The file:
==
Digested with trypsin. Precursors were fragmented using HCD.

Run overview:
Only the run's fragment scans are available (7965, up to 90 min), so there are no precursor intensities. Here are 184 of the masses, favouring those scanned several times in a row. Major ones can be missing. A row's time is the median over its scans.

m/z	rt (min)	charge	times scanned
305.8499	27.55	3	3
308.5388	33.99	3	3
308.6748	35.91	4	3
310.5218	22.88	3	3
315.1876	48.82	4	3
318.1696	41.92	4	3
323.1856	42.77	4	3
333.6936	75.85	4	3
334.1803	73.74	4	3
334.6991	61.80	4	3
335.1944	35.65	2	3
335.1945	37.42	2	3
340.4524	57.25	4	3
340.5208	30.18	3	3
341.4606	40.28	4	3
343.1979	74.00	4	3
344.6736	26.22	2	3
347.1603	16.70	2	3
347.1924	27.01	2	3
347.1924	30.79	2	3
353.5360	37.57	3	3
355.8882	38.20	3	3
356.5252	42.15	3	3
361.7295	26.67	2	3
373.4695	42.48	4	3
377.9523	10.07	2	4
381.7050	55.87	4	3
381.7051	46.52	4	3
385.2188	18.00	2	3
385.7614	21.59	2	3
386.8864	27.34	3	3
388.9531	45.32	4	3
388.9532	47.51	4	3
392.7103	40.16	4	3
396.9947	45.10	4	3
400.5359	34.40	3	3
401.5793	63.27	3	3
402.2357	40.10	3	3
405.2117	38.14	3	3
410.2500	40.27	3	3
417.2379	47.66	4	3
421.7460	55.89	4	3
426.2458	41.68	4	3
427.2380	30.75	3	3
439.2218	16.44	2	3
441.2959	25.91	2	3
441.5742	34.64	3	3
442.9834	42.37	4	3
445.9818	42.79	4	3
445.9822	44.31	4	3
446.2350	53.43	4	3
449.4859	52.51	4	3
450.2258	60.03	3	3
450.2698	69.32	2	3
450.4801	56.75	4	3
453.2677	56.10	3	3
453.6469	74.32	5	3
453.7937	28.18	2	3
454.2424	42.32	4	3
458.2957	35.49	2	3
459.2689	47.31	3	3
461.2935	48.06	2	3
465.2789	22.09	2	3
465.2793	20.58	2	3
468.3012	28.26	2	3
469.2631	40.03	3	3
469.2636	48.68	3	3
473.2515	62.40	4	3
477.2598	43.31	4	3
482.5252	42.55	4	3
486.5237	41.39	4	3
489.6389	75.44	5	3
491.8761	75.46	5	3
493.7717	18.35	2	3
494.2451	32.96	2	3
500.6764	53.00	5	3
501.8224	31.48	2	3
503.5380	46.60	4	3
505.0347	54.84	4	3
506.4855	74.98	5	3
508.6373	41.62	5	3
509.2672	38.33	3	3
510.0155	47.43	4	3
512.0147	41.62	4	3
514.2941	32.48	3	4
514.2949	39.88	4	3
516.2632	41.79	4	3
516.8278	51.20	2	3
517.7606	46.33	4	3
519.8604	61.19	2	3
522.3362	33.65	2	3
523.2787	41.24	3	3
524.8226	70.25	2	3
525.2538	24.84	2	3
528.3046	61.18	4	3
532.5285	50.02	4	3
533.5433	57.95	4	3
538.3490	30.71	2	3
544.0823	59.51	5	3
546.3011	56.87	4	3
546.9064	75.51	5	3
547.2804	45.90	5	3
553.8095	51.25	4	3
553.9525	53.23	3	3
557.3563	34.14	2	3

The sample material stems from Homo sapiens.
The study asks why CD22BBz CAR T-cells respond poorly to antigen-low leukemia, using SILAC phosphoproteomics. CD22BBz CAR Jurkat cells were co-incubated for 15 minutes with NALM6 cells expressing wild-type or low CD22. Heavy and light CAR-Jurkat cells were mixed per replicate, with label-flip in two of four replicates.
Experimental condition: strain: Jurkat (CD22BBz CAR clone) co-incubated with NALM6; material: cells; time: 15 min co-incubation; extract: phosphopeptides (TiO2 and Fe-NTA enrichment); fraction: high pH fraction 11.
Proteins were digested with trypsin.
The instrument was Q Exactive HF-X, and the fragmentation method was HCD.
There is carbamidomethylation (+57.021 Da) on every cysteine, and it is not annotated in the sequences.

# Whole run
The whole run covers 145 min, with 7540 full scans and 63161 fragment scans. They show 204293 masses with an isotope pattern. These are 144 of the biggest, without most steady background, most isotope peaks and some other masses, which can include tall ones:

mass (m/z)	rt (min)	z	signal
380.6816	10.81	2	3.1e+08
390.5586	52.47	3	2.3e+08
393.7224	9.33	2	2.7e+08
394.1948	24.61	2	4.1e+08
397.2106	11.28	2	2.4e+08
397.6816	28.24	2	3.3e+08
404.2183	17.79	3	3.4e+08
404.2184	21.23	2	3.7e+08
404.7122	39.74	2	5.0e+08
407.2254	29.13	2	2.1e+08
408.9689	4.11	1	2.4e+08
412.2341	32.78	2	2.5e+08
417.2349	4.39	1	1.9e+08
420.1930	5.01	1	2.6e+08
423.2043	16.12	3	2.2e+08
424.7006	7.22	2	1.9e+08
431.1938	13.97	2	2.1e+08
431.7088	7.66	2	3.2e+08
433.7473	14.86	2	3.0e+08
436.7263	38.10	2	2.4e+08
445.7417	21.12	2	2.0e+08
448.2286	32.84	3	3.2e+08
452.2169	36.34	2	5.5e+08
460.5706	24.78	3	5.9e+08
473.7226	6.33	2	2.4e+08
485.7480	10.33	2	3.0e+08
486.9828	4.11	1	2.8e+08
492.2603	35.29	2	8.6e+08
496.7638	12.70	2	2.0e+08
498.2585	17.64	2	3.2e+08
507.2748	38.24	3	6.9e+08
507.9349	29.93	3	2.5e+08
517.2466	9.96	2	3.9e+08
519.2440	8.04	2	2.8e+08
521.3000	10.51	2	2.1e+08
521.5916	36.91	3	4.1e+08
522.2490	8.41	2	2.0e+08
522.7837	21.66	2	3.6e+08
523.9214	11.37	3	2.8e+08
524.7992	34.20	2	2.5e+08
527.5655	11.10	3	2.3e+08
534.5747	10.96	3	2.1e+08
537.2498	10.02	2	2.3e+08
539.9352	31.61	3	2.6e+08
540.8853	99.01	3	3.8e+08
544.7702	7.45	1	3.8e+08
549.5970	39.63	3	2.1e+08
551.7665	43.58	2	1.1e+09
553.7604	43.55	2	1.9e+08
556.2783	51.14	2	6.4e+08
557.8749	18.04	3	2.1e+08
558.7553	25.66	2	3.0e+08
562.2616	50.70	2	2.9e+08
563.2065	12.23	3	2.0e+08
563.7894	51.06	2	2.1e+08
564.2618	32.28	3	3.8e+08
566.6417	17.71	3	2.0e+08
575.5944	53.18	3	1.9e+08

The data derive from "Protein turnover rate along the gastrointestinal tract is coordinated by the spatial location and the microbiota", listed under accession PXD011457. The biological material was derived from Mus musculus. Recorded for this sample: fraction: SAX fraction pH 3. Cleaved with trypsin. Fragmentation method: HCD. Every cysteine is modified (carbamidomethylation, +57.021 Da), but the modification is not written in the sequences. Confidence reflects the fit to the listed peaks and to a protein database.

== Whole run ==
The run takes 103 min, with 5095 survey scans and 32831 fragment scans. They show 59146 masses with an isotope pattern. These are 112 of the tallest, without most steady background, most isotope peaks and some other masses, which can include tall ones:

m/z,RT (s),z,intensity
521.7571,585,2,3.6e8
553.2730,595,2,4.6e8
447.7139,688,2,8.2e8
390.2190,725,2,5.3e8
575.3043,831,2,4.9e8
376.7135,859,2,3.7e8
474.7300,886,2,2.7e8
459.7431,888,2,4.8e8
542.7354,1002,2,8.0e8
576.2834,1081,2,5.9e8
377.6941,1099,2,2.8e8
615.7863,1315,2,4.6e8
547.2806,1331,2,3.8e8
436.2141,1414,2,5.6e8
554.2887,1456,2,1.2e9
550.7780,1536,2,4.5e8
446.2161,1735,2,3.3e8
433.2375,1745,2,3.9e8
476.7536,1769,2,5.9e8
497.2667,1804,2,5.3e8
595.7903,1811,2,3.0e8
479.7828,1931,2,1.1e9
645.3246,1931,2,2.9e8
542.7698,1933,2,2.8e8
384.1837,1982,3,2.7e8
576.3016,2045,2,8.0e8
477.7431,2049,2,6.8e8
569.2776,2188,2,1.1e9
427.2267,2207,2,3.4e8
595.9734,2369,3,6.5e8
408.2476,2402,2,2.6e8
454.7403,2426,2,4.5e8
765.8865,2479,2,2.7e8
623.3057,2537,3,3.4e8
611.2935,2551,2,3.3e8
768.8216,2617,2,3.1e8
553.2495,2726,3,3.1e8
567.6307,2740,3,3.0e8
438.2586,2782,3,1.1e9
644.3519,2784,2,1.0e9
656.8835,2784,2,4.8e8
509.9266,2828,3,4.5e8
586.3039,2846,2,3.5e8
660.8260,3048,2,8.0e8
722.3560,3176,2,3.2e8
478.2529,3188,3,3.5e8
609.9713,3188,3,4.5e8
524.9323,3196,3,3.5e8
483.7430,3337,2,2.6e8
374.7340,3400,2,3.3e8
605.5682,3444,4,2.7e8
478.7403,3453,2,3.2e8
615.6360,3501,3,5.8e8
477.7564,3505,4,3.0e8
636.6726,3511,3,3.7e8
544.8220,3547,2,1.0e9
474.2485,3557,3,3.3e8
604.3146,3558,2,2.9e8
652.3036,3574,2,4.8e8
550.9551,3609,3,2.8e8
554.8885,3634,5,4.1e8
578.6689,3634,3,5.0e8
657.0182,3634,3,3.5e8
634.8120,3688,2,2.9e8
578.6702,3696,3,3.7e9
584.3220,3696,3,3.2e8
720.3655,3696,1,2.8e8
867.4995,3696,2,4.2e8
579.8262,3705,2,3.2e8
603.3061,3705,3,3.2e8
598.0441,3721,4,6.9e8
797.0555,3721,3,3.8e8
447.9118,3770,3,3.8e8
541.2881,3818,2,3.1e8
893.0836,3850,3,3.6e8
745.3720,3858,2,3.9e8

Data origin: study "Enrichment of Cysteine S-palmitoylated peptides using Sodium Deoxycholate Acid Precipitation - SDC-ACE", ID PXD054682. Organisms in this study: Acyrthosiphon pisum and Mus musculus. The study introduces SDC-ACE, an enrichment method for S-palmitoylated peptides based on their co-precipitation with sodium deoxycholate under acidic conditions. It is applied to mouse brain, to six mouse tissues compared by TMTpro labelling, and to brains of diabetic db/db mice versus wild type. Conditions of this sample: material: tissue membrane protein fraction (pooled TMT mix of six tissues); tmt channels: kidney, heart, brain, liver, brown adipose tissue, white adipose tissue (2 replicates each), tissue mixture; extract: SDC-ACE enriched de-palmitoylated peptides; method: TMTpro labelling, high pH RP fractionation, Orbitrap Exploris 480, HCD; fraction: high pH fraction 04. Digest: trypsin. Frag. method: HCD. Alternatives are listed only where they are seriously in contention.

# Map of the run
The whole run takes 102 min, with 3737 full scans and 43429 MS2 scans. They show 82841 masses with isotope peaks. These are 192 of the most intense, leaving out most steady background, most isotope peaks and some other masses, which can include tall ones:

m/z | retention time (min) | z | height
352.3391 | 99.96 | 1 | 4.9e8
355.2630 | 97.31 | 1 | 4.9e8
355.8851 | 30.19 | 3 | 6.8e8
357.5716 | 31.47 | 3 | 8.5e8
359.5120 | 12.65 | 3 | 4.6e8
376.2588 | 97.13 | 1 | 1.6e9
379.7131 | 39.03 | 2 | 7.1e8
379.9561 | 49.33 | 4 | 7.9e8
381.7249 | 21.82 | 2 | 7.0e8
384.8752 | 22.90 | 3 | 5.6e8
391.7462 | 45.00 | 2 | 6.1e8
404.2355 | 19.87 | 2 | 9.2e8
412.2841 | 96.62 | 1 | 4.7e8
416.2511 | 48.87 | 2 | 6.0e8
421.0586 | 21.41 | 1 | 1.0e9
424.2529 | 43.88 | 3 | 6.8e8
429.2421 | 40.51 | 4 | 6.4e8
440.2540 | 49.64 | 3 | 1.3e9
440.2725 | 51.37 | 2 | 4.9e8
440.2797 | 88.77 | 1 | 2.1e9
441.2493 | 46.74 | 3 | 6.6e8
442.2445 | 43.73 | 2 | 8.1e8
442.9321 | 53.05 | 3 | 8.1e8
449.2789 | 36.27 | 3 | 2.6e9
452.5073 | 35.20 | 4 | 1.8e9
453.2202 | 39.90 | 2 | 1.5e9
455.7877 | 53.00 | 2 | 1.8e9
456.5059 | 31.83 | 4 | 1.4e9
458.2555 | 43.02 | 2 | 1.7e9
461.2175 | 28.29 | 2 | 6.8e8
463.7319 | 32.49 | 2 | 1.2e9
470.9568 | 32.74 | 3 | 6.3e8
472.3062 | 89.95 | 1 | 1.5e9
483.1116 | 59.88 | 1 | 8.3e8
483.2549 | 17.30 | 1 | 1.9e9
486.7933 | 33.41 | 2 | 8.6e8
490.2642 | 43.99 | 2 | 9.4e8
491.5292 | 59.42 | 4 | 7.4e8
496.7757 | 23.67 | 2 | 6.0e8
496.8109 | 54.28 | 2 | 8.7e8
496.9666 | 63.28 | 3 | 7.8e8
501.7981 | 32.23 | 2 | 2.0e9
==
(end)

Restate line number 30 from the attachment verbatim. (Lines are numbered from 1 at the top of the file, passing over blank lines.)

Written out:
377.9523	10.07	2	4